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In yesterday's 4-2 win over the Twins, Matt Harvey allowed a run on two hits with two walks and six strikeouts in eight innings.

Harvey took a no-hit bid into the seventh inning, but with two outs and Justin Morneau at the plate, Harvey allowed a solo home run off the right field foul pole to end the no-hitter.

“We both looked at each other and said, ‘Changeup.’ And we both agreed,” Buck said after the game. “Shoulda, coulda, wouldas. It wasn’t that bad of a pitch. It’s just he’s a freak.”

Harvey improved to 3-0 with a 0.82 ERA with six walks and 25 strikeouts in 22 innings. His 2.5 hits per nine innings and 0.545 WHIP lead the league, and he currently owns a 10.2 strikeouts per nine innings rate as well and has walked just 2.5 batters per nine innings in his three starts this season.

“I was blowing [Morneau's home run] foul, but I knew he hit it pretty well,” Harvey said. “If it was going anywhere, it was going out.”

According to the Elias Sports Bureau, Harvey is the first pitcher in modern major league history (since 1900) to win each of his first three starts of a season, with at least 25 strikeouts and six or fewer hits allowed over those three games.

Harvey was unbelievable yesterday. He had no-hit stuff from the very first pitch he threw, and simply dominated the Twins for eight innings. If he had gotten that slider (which was clocked at 90 mph) another inch inside and come off his fastball just a little more, Morneau might have pulled that ball foul, and Harvey could have easily extended his no-hit bid. It's a game of inches, as proven by that home run, but either way, Harvey's stuff has been simply dominating through the first part of the season. What's more, he's been able to do this in poor weather conditions in two of the starts.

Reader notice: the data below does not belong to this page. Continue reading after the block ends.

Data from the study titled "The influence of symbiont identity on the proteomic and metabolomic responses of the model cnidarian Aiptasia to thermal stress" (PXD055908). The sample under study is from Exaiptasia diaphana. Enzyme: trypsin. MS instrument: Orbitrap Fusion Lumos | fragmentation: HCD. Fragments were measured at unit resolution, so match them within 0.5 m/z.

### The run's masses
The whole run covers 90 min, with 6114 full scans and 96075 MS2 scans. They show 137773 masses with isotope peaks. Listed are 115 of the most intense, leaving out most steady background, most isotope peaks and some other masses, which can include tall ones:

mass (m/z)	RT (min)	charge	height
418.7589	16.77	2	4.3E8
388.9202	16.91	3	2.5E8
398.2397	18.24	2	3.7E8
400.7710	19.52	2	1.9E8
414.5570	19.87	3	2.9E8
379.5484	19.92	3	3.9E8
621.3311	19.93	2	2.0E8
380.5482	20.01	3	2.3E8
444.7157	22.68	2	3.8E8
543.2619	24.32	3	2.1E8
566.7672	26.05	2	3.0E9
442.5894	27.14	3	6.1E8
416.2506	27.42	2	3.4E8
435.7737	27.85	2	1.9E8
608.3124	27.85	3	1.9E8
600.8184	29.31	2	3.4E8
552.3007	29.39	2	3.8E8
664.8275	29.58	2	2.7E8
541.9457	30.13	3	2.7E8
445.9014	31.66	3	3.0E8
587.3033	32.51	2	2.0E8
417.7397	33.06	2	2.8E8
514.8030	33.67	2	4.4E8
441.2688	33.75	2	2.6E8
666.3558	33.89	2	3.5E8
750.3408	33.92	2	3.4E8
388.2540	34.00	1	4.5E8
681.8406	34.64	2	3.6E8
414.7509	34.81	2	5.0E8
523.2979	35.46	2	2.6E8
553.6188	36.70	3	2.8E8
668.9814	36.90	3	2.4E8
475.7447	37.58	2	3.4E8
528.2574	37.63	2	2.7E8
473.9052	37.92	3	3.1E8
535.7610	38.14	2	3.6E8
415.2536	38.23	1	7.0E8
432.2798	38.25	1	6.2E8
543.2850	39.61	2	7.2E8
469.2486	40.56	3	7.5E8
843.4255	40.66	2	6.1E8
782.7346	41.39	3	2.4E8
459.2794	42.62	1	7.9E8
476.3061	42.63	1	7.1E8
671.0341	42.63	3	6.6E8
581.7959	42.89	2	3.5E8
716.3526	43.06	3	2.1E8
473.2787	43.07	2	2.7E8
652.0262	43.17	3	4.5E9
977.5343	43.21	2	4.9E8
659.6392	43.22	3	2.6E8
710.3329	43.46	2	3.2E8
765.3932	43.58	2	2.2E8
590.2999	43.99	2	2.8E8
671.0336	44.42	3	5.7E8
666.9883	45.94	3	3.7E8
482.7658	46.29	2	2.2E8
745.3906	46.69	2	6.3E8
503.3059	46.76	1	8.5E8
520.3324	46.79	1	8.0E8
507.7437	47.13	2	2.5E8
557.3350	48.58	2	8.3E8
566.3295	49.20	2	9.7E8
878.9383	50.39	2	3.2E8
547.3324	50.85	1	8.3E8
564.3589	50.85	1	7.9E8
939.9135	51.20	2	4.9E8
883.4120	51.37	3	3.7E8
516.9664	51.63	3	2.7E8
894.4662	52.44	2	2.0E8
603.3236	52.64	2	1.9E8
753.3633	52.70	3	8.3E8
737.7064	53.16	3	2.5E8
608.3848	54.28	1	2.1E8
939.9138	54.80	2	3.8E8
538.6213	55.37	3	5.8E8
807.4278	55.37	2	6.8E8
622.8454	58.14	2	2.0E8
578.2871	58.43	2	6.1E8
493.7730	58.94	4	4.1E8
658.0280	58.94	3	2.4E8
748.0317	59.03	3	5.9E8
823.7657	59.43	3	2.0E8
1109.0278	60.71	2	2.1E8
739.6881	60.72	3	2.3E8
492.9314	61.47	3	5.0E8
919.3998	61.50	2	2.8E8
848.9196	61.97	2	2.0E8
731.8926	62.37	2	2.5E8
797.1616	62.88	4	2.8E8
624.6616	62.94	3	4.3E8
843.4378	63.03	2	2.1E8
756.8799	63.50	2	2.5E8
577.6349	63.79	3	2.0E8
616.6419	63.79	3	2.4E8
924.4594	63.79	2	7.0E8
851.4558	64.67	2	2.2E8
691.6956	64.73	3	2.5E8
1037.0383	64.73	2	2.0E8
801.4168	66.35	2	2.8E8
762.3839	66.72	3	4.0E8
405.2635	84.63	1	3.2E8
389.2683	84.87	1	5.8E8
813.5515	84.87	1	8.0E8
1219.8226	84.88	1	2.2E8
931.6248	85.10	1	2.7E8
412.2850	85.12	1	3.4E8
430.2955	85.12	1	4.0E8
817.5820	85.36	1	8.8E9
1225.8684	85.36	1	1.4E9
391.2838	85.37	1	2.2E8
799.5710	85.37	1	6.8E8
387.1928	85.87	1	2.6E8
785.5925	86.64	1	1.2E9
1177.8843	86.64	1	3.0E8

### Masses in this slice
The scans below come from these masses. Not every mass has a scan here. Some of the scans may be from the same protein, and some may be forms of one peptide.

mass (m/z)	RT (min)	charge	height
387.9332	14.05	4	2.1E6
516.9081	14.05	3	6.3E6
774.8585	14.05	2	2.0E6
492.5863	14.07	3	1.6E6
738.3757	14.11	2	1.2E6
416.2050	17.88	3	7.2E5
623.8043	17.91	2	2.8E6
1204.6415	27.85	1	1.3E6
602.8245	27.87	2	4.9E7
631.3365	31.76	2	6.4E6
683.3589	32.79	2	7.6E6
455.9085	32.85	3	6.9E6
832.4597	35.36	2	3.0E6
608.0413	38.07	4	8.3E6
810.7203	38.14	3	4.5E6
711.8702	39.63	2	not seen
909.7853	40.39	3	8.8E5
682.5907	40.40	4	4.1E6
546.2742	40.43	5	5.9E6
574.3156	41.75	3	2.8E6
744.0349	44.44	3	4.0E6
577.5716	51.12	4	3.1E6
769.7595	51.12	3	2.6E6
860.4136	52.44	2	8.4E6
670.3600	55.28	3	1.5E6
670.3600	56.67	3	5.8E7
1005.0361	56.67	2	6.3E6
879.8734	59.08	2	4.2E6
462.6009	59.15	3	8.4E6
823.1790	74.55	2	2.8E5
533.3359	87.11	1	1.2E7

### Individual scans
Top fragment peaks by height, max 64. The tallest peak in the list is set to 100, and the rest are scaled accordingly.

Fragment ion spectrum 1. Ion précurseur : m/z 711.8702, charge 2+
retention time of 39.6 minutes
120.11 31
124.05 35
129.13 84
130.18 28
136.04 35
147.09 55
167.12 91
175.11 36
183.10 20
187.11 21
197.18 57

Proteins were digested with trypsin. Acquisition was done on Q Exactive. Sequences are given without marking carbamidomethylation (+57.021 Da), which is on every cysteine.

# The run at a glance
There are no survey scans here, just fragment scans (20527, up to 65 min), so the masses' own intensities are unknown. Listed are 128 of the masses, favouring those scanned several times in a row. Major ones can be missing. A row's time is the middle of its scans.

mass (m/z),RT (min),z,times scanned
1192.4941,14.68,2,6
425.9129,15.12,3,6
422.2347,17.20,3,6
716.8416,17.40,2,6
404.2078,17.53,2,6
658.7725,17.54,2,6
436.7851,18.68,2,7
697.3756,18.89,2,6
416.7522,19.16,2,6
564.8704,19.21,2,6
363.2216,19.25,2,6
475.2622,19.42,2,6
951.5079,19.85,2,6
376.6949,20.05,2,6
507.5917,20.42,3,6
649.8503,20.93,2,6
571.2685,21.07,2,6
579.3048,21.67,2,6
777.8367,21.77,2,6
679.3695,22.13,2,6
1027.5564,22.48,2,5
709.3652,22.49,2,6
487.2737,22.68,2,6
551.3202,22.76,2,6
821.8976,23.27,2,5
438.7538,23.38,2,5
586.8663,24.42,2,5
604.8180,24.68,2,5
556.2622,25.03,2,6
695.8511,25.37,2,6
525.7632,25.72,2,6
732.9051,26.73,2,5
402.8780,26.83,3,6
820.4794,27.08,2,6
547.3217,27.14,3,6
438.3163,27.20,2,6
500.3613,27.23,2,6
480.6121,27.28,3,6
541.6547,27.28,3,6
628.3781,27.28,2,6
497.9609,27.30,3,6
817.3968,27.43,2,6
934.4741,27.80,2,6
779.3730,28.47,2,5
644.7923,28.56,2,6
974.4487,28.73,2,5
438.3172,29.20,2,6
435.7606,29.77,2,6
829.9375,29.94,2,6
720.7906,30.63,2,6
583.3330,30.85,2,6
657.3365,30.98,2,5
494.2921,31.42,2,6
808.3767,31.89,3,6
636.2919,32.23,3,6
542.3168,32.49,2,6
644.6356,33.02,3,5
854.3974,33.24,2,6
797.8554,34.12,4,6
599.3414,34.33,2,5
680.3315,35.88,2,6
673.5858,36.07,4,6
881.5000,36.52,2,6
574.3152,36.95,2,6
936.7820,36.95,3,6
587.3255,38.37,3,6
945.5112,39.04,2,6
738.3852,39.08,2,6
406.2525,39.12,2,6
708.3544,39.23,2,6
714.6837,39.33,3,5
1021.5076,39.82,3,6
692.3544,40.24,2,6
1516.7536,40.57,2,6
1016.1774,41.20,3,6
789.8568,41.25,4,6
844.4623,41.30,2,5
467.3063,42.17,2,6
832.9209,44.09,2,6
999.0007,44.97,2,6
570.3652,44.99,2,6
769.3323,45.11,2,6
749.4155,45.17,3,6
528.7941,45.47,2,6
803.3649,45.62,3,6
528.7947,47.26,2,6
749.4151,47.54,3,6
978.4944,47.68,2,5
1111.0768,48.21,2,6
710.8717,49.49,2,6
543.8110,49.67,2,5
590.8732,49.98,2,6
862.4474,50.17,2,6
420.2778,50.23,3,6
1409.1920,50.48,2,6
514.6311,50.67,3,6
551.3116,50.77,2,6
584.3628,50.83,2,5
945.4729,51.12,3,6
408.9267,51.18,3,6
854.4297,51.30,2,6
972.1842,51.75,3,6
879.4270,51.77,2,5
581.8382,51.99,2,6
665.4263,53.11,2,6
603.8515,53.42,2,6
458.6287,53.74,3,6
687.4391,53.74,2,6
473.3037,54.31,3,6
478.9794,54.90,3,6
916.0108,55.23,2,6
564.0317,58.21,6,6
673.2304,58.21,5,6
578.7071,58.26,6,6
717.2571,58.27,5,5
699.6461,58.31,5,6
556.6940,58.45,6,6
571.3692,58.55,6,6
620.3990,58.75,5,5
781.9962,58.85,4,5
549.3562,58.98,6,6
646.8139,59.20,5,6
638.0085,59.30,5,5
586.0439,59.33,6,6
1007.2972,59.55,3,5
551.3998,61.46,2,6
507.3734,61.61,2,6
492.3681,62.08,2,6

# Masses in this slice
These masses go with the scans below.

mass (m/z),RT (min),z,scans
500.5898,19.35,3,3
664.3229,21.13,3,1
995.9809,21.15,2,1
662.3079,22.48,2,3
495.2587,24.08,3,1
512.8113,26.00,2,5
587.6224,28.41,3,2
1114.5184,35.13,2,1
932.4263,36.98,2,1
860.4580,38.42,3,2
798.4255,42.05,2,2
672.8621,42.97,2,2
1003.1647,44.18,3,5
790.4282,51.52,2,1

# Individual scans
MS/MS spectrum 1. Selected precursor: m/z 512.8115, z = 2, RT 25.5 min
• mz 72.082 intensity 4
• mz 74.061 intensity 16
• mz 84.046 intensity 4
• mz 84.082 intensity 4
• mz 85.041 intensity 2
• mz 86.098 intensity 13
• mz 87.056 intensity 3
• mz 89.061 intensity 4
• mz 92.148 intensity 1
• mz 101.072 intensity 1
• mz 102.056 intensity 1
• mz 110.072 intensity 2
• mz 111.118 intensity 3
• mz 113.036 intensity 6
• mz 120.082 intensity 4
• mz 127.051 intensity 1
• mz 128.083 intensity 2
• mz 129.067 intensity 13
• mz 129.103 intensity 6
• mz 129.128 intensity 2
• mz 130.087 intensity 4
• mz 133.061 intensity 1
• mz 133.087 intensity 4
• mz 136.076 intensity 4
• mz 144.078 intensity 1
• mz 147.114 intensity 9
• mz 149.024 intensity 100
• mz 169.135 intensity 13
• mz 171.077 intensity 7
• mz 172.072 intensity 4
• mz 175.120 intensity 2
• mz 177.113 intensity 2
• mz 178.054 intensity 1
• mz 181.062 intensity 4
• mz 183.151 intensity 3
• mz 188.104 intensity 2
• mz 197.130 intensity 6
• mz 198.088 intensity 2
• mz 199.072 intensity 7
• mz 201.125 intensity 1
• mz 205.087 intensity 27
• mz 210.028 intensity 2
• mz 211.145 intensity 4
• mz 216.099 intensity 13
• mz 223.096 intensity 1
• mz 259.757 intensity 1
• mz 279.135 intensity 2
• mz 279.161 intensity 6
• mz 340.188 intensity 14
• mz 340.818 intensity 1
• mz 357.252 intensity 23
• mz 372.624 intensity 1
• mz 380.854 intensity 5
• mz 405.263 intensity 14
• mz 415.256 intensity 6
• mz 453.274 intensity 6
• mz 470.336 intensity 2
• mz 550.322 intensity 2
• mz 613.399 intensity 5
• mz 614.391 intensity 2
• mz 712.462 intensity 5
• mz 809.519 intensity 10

Harvey has been simply captivating over the first two weeks of the season. He is must-see TV every five days, and the whole baseball world seems to tune into every pitch Harvey throws. He is a phenom in this game, yet he has handled it maturely and professionally since the day he signed with the Mets in 2010. When he first came up last year, there were no expectations - it was basically about letting him develop at the big league level, and showing what his stuff was all about. In a blink of an eye, he's taken the next step and become a polished pitcher and is beyond that development stage - he has the mound presence of a ten-year veteran, and is clearly building an identity of a winning baseball player for himself. When thinking about the future of this franchise, and adding arms such as Zack Wheeler and Noah Syndergaard to the mix, it's hard not to be ecstatic about the possibilities...

By the way, Harvey's average fastball velocity yesterday was 95.42 mph, and threw 45 of his 62 fastballs for strikes with a 17 percent swing-and-miss rate on that pitch. That's astonishing...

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